1. Interesting analogy. It has some merit, but only to a point.

      Do you actually work on your own vehicles? I have wrenched for the past four decades and more. When I was 12 years old, my father told me that I was responsible for all car repairs, from basic maintenance activities to brakes, exhaust systems, engine accessories, timing gears/chains, and more intensive stuff. The only thing that I have not done is rebuild an automatic transmission.

      Car makers have modularized so much stuff in modern cars and integrated functions with the main or auxiliary computers and sensors that they are not nearly so “repairable” as you would like to believe. Sure, you can raise the hood, but what then? I had a problem with the A/C on a 2003 Ford Mustang. It turns out that there is a remote relay box hidden in the front passenger wheel well. Not only is the A/C clutch controlled in this box, but also other critical functions like the fuel pump. It was hidden in a difficult to access location and riveted shut. When you drill it open, you will find the relays soldered onto a PCB rather than being socketed. But, I will admit, you can buy a replacement module for over $300. Or you can reflow the solder on the $5 relay.

      When it comes to laws, you cannot go by the catchy name. The “Patriot Act,” for instance, had nothing to do with patriotism and everything to do with state surveillance within the borders of the U.S. — really an Anti-Patriot Act if you ask me. “Right to Repair” sounds good at first blush, but what is really in the bill and how will it impact product design? As MDN notes, it could lead to faulty and dangerously flawed repairs that endanger others.

      You have a right to buy, or not to buy. If you do not like sealed computers then vote with your dollar and buy a different product. You may have to give something up, but that is life and it is not always fair. Sure, if every manufacturer began selling only sealed systems, then that would be a problem for you. But, I repeat, life is not fair.

      Where does the “right to repair” begin and end? What is its scope? Is it constrained or triggered by dollar value or the market segment of the product? Should it apply to the computer inside of your car? Because I am willing to bet a lot of money that you can only purchase a replacement computer module, not any of the components on the PCB. That leads to a question of granularity – how deep does the right to repair extend in the subassembly and component change?

      Don’t get me wrong. I am driven to repair things, and I like to be able to access schematics and purchase replacement parts. But laws have consequences, sometimes unfortunate and unintended consequences. Lawmakers should follow the medical mantra of “do no harm” in the aggregate sense. And they should also ensure that there is an actual problem before attempting to legislate a solution.

      1. Yes, modern devices are complicated. I’ve repaired a couple of phone and I don’t really want to do it again. The problem is availability of information and components for all devices, not just the sealed iOS devices.

        I fix my truck when I can. If it were an Apple truck, there would be no Haynes manual, let alone any official repair information. I couldn’t buy a new oxygen sensor or set of plug wires at AutoZone. I would need to book an appointment at the Apple Auto Service Center and pay whatever they asked if I wanted to keep using my truck.

        This assumes my truck has not been classified as Vintage by Apple. In that case I would have no option but to buy a different truck.

        That benefits nobody but Apple. Arguments that 3rd party repairs create a hazard are ridiculous. A botched battery repair will make its presence known almost immediately, probably with a large cloud of smoke and destruction of the device. If Apple would make official parts available, there would be no reason to install a dodgy Chinese knockoff battery. Being able to install a new bluetooth module or hard drive in a laptop presents no danger whatsoever.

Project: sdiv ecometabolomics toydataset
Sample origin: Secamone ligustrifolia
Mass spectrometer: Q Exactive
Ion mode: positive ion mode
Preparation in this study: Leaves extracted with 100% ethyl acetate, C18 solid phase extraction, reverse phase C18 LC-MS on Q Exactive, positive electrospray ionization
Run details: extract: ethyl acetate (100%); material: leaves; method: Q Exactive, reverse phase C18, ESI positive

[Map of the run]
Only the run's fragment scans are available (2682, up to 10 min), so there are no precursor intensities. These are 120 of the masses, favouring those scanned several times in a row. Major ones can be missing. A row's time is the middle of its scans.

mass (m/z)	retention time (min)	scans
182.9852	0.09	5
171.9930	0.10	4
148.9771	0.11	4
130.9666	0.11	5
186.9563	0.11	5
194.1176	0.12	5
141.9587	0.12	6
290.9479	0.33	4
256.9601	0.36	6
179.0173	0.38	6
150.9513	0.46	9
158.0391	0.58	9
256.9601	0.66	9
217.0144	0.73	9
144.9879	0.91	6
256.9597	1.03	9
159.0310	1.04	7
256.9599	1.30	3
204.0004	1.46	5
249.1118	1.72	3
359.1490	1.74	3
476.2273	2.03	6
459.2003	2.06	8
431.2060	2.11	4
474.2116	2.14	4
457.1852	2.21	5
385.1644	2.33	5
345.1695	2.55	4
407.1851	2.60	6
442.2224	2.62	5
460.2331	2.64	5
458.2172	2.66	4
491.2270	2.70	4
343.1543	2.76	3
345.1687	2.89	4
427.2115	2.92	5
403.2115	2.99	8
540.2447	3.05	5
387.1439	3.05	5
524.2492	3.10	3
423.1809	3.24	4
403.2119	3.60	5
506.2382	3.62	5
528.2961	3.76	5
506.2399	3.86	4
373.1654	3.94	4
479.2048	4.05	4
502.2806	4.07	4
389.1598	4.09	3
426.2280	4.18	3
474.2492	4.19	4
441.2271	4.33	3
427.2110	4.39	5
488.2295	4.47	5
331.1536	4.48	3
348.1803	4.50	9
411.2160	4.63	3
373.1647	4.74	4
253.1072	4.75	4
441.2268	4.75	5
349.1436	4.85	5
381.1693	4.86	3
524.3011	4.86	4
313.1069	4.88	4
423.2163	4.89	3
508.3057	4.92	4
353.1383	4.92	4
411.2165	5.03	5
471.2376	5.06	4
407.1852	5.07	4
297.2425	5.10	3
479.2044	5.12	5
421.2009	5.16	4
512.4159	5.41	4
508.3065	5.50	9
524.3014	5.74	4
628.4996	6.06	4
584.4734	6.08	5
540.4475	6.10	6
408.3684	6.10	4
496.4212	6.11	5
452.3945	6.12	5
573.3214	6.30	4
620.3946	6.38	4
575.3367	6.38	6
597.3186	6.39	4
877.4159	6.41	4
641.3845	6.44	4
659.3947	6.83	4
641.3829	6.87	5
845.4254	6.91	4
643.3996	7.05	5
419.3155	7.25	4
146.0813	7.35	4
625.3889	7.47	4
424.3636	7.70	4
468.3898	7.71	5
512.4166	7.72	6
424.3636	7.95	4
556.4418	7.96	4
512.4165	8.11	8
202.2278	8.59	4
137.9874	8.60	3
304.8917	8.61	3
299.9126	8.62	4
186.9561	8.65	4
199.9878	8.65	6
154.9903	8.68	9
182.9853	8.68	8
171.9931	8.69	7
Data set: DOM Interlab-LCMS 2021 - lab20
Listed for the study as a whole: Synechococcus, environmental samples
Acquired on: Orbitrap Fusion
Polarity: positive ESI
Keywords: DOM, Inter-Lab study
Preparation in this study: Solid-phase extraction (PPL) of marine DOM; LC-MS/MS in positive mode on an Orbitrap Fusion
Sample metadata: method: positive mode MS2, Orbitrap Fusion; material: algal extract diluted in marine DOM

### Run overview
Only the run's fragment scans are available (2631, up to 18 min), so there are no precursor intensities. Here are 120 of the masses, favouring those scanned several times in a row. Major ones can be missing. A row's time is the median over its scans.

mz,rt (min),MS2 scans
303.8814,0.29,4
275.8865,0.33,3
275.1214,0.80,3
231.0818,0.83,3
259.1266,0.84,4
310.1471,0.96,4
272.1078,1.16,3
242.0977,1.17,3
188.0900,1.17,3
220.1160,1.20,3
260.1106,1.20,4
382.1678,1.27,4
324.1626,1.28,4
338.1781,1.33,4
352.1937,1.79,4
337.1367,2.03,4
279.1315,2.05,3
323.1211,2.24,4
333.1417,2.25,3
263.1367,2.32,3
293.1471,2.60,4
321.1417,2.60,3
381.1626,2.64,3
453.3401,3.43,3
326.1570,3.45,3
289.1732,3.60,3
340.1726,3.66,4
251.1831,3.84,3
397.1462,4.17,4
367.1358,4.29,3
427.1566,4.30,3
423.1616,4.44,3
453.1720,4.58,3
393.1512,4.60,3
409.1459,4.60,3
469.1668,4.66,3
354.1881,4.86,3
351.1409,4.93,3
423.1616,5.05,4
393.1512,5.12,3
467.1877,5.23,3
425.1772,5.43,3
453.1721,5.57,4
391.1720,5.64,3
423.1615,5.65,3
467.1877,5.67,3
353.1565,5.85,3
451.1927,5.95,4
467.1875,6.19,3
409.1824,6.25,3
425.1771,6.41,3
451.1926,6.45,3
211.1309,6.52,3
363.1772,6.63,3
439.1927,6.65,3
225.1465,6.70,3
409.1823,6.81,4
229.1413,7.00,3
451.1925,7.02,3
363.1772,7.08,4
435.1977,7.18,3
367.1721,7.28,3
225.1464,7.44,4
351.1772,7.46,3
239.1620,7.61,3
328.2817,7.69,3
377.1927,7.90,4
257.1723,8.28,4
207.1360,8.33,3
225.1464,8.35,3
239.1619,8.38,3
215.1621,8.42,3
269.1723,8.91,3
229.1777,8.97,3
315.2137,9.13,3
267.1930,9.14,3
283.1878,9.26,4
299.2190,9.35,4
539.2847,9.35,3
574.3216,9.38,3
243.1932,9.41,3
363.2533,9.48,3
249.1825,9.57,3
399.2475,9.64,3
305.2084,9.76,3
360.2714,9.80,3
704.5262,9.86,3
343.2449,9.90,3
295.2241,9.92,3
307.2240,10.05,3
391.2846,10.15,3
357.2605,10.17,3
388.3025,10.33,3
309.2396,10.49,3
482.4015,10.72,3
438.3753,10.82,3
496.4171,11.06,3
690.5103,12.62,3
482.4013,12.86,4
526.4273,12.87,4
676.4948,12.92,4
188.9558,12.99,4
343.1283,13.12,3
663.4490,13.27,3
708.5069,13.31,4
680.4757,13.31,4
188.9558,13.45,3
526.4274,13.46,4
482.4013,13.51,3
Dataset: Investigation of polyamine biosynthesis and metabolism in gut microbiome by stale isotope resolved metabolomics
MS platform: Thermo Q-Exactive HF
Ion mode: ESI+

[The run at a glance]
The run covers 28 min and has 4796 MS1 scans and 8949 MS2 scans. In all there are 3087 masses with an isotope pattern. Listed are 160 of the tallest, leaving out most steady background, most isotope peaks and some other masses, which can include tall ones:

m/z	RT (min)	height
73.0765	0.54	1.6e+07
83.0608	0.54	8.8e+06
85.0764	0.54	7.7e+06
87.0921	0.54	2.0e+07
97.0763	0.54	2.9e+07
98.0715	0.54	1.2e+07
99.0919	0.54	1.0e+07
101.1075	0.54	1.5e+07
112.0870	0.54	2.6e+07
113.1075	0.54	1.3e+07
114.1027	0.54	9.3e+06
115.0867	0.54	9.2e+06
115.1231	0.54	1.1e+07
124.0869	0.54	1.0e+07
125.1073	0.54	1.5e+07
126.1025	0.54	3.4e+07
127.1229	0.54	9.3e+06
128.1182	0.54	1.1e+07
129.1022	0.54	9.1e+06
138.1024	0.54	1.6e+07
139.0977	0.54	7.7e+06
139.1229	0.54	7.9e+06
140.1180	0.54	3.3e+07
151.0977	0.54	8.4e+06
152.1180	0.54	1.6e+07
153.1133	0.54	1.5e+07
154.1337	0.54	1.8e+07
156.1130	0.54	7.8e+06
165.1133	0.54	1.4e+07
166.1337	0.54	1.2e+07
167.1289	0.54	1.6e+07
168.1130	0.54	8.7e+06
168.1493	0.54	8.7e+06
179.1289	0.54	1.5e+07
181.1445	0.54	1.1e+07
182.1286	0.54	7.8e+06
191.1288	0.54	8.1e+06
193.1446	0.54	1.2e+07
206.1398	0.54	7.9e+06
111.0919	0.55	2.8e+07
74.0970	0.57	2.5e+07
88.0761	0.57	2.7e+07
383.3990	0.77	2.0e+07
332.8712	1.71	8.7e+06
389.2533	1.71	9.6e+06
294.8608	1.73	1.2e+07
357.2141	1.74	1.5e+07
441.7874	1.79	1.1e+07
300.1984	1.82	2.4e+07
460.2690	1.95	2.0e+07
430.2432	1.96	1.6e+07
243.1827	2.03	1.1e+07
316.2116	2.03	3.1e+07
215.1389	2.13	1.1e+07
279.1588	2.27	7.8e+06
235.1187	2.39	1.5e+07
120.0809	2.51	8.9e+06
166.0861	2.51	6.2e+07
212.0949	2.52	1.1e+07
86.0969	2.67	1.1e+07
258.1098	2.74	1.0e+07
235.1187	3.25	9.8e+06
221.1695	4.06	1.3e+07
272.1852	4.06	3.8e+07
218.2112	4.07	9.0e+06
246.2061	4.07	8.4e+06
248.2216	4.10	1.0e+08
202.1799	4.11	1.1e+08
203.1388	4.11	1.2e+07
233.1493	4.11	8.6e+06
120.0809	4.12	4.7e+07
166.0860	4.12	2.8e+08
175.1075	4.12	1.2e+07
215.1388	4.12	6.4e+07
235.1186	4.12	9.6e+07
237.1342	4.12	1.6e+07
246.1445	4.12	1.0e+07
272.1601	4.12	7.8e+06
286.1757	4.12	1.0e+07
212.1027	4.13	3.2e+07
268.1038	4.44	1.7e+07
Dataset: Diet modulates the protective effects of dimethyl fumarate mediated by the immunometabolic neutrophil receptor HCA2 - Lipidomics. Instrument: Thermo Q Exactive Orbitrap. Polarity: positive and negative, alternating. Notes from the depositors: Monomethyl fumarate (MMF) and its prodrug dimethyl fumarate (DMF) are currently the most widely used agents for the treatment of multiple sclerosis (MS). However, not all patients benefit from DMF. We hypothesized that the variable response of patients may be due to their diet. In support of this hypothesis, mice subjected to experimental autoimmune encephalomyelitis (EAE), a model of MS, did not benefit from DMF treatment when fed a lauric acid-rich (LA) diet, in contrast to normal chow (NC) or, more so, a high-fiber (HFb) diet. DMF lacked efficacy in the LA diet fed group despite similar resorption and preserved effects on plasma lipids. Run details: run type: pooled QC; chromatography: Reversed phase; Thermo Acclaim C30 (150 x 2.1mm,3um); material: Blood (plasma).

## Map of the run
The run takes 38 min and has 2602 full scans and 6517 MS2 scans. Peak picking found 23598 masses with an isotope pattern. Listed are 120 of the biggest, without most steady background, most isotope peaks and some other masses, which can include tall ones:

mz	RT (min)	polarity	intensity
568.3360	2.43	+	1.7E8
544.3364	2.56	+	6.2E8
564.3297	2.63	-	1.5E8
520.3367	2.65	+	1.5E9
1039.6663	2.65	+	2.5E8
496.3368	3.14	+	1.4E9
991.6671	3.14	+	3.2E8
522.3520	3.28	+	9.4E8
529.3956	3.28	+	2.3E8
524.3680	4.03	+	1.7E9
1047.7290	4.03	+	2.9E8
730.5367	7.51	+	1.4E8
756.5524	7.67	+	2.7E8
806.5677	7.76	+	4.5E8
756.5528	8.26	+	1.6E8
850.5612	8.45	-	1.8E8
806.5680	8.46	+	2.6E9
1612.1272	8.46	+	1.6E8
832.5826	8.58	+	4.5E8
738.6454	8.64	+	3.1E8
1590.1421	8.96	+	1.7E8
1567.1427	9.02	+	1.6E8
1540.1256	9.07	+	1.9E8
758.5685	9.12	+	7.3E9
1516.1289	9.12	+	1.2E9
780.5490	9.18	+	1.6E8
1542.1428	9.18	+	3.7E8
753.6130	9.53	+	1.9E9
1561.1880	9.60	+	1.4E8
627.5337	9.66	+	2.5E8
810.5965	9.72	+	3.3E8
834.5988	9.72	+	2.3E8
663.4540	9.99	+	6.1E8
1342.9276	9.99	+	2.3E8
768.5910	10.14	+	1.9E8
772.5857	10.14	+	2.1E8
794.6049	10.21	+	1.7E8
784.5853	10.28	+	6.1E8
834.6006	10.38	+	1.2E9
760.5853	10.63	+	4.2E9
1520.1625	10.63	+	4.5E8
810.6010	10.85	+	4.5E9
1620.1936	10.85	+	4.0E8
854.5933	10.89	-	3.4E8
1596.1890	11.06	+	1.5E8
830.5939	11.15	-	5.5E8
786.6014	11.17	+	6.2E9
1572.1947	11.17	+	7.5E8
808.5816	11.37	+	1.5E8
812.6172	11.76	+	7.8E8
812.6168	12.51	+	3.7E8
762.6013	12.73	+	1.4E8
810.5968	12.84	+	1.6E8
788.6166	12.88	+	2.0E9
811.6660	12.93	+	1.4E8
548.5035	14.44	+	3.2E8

If lawmakers should “do no harm” then Apple should be required to do so as well. Right now they’re harming themselves as well as their customers. Their products are a poor value for the money spent.

  6. MDN Take: “It’s bad enough that there are some Samsung phones in steerage. We try not to think about that when flying.”

    Steerage? Really? Are we back on the Titanic? Are the unwashed masses back in “non-premium” class the same as the people who got locked below decks while the Titanic was sinking?

    I hope that you realize that many people back in coach class own iPhones and iPads and MBPs and such. I hope that you realize that most people are economically compelled to fly in coach. And, if MDN editors can afford to fly first-class then, perhaps, you could deign to eliminate at least a few of the more annoying advertisements on your website? After all, if MDN editors can afford to fly coach and sneer at the rest of us, then you might just be a little too well compensated for aggregating Apple-related articles from other sources and adding snarky comments.

    I do not look down at people who use Samsung products. That is their choice, and it is Apple’s job to make iOS so compelling that most people recognize its superiority. I do not choose to use Samsung, Google, or Amazon electronic products, but I will not stereotype those who do.

    Your elitist comments simply provide fuel for the Apple haters who love to call us brainwashed fanboys who will buy any product that Apple sells. You do not convert people to your viewpoint by repeatedly telling them how stupid they are and how they wasted their money on Android products. I have converted (I prefer “transitioned,” because “converted” has religious connotations) a number of people to the Mac over the years simply by letting them see how much I enjoyed the Mac ecosystem and letting them find out for themselves. If you push people and they run into any difficulties, then you might have poisoned them against Apple for the long term.

    Anyway, back to the main topic – please stop sounding like overprivileged, arrogant billionaires. Most people hate that.